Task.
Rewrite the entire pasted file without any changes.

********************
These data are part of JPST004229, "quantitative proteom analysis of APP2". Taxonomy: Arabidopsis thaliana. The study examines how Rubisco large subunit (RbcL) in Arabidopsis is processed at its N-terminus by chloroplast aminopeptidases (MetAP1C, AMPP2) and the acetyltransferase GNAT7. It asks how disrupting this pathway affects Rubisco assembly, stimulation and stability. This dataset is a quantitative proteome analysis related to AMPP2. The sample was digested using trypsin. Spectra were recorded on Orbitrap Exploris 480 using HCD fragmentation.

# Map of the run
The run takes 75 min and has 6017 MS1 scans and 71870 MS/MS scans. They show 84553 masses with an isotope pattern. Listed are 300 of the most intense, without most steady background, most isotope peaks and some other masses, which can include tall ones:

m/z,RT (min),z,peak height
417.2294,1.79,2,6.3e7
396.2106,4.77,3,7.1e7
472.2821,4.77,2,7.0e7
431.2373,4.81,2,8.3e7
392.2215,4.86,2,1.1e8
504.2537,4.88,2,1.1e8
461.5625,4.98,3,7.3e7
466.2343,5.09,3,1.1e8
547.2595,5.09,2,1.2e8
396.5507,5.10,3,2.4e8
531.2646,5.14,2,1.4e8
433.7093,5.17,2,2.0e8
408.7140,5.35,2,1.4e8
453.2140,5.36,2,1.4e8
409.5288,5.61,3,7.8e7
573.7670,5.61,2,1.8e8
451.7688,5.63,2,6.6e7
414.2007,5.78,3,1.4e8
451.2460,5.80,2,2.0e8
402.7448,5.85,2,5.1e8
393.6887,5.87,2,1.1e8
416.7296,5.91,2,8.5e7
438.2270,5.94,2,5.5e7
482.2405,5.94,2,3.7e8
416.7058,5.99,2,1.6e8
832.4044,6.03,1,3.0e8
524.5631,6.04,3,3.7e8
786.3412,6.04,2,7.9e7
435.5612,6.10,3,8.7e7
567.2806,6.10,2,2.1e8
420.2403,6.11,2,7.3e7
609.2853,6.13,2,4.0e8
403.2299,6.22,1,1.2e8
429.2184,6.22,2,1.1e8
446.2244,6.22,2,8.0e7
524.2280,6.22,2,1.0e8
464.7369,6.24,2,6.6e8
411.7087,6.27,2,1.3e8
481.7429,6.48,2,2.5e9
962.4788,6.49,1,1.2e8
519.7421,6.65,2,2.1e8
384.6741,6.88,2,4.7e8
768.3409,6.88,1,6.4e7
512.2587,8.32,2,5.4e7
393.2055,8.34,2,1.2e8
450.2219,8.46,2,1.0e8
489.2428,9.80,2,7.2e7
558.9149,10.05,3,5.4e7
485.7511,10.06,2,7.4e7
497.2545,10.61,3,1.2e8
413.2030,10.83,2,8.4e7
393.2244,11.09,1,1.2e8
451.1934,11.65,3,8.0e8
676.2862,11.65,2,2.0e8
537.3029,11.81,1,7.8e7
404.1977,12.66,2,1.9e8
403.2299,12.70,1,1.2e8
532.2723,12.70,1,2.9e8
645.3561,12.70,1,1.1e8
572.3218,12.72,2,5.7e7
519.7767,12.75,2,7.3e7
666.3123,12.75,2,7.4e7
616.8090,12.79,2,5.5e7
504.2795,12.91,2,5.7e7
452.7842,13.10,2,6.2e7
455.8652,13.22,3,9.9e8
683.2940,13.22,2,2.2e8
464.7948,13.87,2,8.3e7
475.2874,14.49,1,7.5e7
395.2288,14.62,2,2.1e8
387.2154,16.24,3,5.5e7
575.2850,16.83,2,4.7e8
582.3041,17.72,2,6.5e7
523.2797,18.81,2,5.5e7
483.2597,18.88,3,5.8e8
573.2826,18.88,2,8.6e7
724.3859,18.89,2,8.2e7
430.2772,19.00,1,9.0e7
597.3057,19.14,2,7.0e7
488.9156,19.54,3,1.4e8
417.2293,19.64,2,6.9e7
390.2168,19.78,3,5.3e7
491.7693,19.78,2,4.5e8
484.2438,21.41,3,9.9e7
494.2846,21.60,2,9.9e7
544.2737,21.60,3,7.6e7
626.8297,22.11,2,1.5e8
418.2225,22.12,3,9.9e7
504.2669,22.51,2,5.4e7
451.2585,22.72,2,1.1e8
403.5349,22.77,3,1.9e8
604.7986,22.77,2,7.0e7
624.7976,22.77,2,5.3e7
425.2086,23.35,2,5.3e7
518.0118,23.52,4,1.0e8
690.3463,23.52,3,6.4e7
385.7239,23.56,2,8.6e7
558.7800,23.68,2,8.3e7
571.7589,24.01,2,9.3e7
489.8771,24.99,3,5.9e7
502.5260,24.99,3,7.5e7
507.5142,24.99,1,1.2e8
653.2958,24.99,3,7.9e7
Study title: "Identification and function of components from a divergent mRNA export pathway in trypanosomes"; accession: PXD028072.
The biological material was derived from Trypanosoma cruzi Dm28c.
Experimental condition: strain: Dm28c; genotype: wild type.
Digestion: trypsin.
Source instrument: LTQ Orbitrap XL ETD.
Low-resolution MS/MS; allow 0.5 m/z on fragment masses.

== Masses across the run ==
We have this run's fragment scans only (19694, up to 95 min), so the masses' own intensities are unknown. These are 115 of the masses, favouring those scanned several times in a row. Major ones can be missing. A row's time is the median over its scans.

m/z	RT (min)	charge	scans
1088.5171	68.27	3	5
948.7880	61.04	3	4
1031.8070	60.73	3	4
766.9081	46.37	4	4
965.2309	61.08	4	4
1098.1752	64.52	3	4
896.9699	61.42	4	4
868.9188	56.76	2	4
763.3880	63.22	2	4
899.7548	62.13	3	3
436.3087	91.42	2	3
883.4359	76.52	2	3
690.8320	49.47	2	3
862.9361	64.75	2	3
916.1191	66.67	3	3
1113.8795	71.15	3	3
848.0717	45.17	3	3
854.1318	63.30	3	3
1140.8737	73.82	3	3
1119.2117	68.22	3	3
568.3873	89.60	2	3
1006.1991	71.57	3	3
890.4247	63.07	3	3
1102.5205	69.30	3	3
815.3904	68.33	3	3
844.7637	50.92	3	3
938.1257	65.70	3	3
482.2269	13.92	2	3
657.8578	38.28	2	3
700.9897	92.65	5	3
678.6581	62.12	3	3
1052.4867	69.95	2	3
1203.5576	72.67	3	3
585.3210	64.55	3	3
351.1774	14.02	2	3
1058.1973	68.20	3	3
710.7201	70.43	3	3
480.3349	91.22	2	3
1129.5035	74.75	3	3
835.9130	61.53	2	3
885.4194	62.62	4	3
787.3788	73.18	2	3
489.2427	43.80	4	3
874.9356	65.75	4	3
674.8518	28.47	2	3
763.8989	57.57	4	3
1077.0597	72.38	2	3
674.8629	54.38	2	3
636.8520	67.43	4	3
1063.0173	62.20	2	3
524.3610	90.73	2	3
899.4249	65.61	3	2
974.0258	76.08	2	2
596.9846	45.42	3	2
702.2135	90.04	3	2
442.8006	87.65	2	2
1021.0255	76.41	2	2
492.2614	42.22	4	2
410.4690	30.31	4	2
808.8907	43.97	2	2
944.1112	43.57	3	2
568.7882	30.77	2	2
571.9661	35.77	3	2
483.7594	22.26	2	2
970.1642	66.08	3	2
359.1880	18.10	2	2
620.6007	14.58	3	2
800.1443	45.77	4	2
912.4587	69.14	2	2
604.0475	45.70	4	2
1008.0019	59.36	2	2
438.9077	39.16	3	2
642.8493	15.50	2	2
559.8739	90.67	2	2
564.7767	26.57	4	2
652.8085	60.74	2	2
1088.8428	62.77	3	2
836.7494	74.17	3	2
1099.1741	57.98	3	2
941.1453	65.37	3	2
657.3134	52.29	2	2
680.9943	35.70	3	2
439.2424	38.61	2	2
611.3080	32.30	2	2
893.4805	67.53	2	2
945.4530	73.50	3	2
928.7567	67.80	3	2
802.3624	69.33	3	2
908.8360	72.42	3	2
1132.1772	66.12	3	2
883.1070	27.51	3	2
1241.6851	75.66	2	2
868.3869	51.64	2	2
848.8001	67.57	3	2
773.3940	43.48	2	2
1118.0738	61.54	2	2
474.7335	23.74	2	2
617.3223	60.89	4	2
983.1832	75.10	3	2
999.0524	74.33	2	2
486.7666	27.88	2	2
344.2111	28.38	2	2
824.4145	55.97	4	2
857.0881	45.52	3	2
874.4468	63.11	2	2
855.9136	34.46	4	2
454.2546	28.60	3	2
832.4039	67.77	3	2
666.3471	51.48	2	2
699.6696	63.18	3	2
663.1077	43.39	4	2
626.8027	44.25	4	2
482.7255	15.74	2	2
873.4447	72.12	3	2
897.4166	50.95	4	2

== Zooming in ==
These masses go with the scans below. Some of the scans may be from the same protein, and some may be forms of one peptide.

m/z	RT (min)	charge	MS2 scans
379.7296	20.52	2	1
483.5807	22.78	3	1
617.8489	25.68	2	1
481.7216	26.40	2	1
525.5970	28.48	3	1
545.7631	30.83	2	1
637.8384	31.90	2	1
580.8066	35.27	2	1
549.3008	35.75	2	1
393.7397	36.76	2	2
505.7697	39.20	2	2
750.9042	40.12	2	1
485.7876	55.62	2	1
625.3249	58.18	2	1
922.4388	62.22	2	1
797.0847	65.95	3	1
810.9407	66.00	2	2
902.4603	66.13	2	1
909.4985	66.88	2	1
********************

These data are part of JPST004229, "quantitative proteom analysis of APP2". Taxonomy: Arabidopsis thaliana. The study examines how Rubisco large subunit (RbcL) in Arabidopsis is processed at its N-terminus by chloroplast aminopeptidases (MetAP1C, AMPP2) and the acetyltransferase GNAT7. It asks how disrupting this pathway affects Rubisco assembly, stimulation and stability. This dataset is a quantitative proteome analysis related to AMPP2. The sample was digested using trypsin. Spectra were recorded on Orbitrap Exploris 480 using HCD fragmentation.

# Map of the run
The run takes 75 min and has 6017 MS1 scans and 71870 MS/MS scans. They show 84553 masses with an isotope pattern. Listed are 300 of the most intense, without most steady background, most isotope peaks and some other masses, which can include tall ones:

m/z,RT (min),z,peak height
417.2294,1.79,2,6.3e7
396.2106,4.77,3,7.1e7
472.2821,4.77,2,7.0e7
431.2373,4.81,2,8.3e7
392.2215,4.86,2,1.1e8
504.2537,4.88,2,1.1e8
461.5625,4.98,3,7.3e7
466.2343,5.09,3,1.1e8
547.2595,5.09,2,1.2e8
396.5507,5.10,3,2.4e8
531.2646,5.14,2,1.4e8
433.7093,5.17,2,2.0e8
408.7140,5.35,2,1.4e8
453.2140,5.36,2,1.4e8
409.5288,5.61,3,7.8e7
573.7670,5.61,2,1.8e8
451.7688,5.63,2,6.6e7
414.2007,5.78,3,1.4e8
451.2460,5.80,2,2.0e8
402.7448,5.85,2,5.1e8
393.6887,5.87,2,1.1e8
416.7296,5.91,2,8.5e7
438.2270,5.94,2,5.5e7
482.2405,5.94,2,3.7e8
416.7058,5.99,2,1.6e8
832.4044,6.03,1,3.0e8
524.5631,6.04,3,3.7e8
786.3412,6.04,2,7.9e7
435.5612,6.10,3,8.7e7
567.2806,6.10,2,2.1e8
420.2403,6.11,2,7.3e7
609.2853,6.13,2,4.0e8
403.2299,6.22,1,1.2e8
429.2184,6.22,2,1.1e8
446.2244,6.22,2,8.0e7
524.2280,6.22,2,1.0e8
464.7369,6.24,2,6.6e8
411.7087,6.27,2,1.3e8
481.7429,6.48,2,2.5e9
962.4788,6.49,1,1.2e8
519.7421,6.65,2,2.1e8
384.6741,6.88,2,4.7e8
768.3409,6.88,1,6.4e7
512.2587,8.32,2,5.4e7
393.2055,8.34,2,1.2e8
450.2219,8.46,2,1.0e8
489.2428,9.80,2,7.2e7
558.9149,10.05,3,5.4e7
485.7511,10.06,2,7.4e7
497.2545,10.61,3,1.2e8
413.2030,10.83,2,8.4e7
393.2244,11.09,1,1.2e8
451.1934,11.65,3,8.0e8
676.2862,11.65,2,2.0e8
537.3029,11.81,1,7.8e7
404.1977,12.66,2,1.9e8
403.2299,12.70,1,1.2e8
532.2723,12.70,1,2.9e8
645.3561,12.70,1,1.1e8
572.3218,12.72,2,5.7e7
519.7767,12.75,2,7.3e7
666.3123,12.75,2,7.4e7
616.8090,12.79,2,5.5e7
504.2795,12.91,2,5.7e7
452.7842,13.10,2,6.2e7
455.8652,13.22,3,9.9e8
683.2940,13.22,2,2.2e8
464.7948,13.87,2,8.3e7
475.2874,14.49,1,7.5e7
395.2288,14.62,2,2.1e8
387.2154,16.24,3,5.5e7
575.2850,16.83,2,4.7e8
582.3041,17.72,2,6.5e7
523.2797,18.81,2,5.5e7
483.2597,18.88,3,5.8e8
573.2826,18.88,2,8.6e7
724.3859,18.89,2,8.2e7
430.2772,19.00,1,9.0e7
597.3057,19.14,2,7.0e7
488.9156,19.54,3,1.4e8
417.2293,19.64,2,6.9e7
390.2168,19.78,3,5.3e7
491.7693,19.78,2,4.5e8
484.2438,21.41,3,9.9e7
494.2846,21.60,2,9.9e7
544.2737,21.60,3,7.6e7
626.8297,22.11,2,1.5e8
418.2225,22.12,3,9.9e7
504.2669,22.51,2,5.4e7
451.2585,22.72,2,1.1e8
403.5349,22.77,3,1.9e8
604.7986,22.77,2,7.0e7
624.7976,22.77,2,5.3e7
425.2086,23.35,2,5.3e7
518.0118,23.52,4,1.0e8
690.3463,23.52,3,6.4e7
385.7239,23.56,2,8.6e7
558.7800,23.68,2,8.3e7
571.7589,24.01,2,9.3e7
489.8771,24.99,3,5.9e7
502.5260,24.99,3,7.5e7
507.5142,24.99,1,1.2e8
653.2958,24.99,3,7.9e7
Study title: "Identification and function of components from a divergent mRNA export pathway in trypanosomes"; accession: PXD028072.
The biological material was derived from Trypanosoma cruzi Dm28c.
Experimental condition: strain: Dm28c; genotype: wild type.
Digestion: trypsin.
Source instrument: LTQ Orbitrap XL ETD.
Low-resolution MS/MS; allow 0.5 m/z on fragment masses.

== Masses across the run ==
We have this run's fragment scans only (19694, up to 95 min), so the masses' own intensities are unknown. These are 115 of the masses, favouring those scanned several times in a row. Major ones can be missing. A row's time is the median over its scans.

m/z	RT (min)	charge	scans
1088.5171	68.27	3	5
948.7880	61.04	3	4
1031.8070	60.73	3	4
766.9081	46.37	4	4
965.2309	61.08	4	4
1098.1752	64.52	3	4
896.9699	61.42	4	4
868.9188	56.76	2	4
763.3880	63.22	2	4
899.7548	62.13	3	3
436.3087	91.42	2	3
883.4359	76.52	2	3
690.8320	49.47	2	3
862.9361	64.75	2	3
916.1191	66.67	3	3
1113.8795	71.15	3	3
848.0717	45.17	3	3
854.1318	63.30	3	3
1140.8737	73.82	3	3
1119.2117	68.22	3	3
568.3873	89.60	2	3
1006.1991	71.57	3	3
890.4247	63.07	3	3
1102.5205	69.30	3	3
815.3904	68.33	3	3
844.7637	50.92	3	3
938.1257	65.70	3	3
482.2269	13.92	2	3
657.8578	38.28	2	3
700.9897	92.65	5	3
678.6581	62.12	3	3
1052.4867	69.95	2	3
1203.5576	72.67	3	3
585.3210	64.55	3	3
351.1774	14.02	2	3
1058.1973	68.20	3	3
710.7201	70.43	3	3
480.3349	91.22	2	3
1129.5035	74.75	3	3
835.9130	61.53	2	3
885.4194	62.62	4	3
787.3788	73.18	2	3
489.2427	43.80	4	3
874.9356	65.75	4	3
674.8518	28.47	2	3
763.8989	57.57	4	3
1077.0597	72.38	2	3
674.8629	54.38	2	3
636.8520	67.43	4	3
1063.0173	62.20	2	3
524.3610	90.73	2	3
899.4249	65.61	3	2
974.0258	76.08	2	2
596.9846	45.42	3	2
702.2135	90.04	3	2
442.8006	87.65	2	2
1021.0255	76.41	2	2
492.2614	42.22	4	2
410.4690	30.31	4	2
808.8907	43.97	2	2
944.1112	43.57	3	2
568.7882	30.77	2	2
571.9661	35.77	3	2
483.7594	22.26	2	2
970.1642	66.08	3	2
359.1880	18.10	2	2
620.6007	14.58	3	2
800.1443	45.77	4	2
912.4587	69.14	2	2
604.0475	45.70	4	2
1008.0019	59.36	2	2
438.9077	39.16	3	2
642.8493	15.50	2	2
559.8739	90.67	2	2
564.7767	26.57	4	2
652.8085	60.74	2	2
1088.8428	62.77	3	2
836.7494	74.17	3	2
1099.1741	57.98	3	2
941.1453	65.37	3	2
657.3134	52.29	2	2
680.9943	35.70	3	2
439.2424	38.61	2	2
611.3080	32.30	2	2
893.4805	67.53	2	2
945.4530	73.50	3	2
928.7567	67.80	3	2
802.3624	69.33	3	2
908.8360	72.42	3	2
1132.1772	66.12	3	2
883.1070	27.51	3	2
1241.6851	75.66	2	2
868.3869	51.64	2	2
848.8001	67.57	3	2
773.3940	43.48	2	2
1118.0738	61.54	2	2
474.7335	23.74	2	2
617.3223	60.89	4	2
983.1832	75.10	3	2
999.0524	74.33	2	2
486.7666	27.88	2	2
344.2111	28.38	2	2
824.4145	55.97	4	2
857.0881	45.52	3	2
874.4468	63.11	2	2
855.9136	34.46	4	2
454.2546	28.60	3	2
832.4039	67.77	3	2
666.3471	51.48	2	2
699.6696	63.18	3	2
663.1077	43.39	4	2
626.8027	44.25	4	2
482.7255	15.74	2	2
873.4447	72.12	3	2
897.4166	50.95	4	2

== Zooming in ==
These masses go with the scans below. Some of the scans may be from the same protein, and some may be forms of one peptide.

m/z	RT (min)	charge	MS2 scans
379.7296	20.52	2	1
483.5807	22.78	3	1
617.8489	25.68	2	1
481.7216	26.40	2	1
525.5970	28.48	3	1
545.7631	30.83	2	1
637.8384	31.90	2	1
580.8066	35.27	2	1
549.3008	35.75	2	1
393.7397	36.76	2	2
505.7697	39.20	2	2
750.9042	40.12	2	1
485.7876	55.62	2	1
625.3249	58.18	2	1
922.4388	62.22	2	1
797.0847	65.95	3	1
810.9407	66.00	2	2
902.4603	66.13	2	1
909.4985	66.88	2	1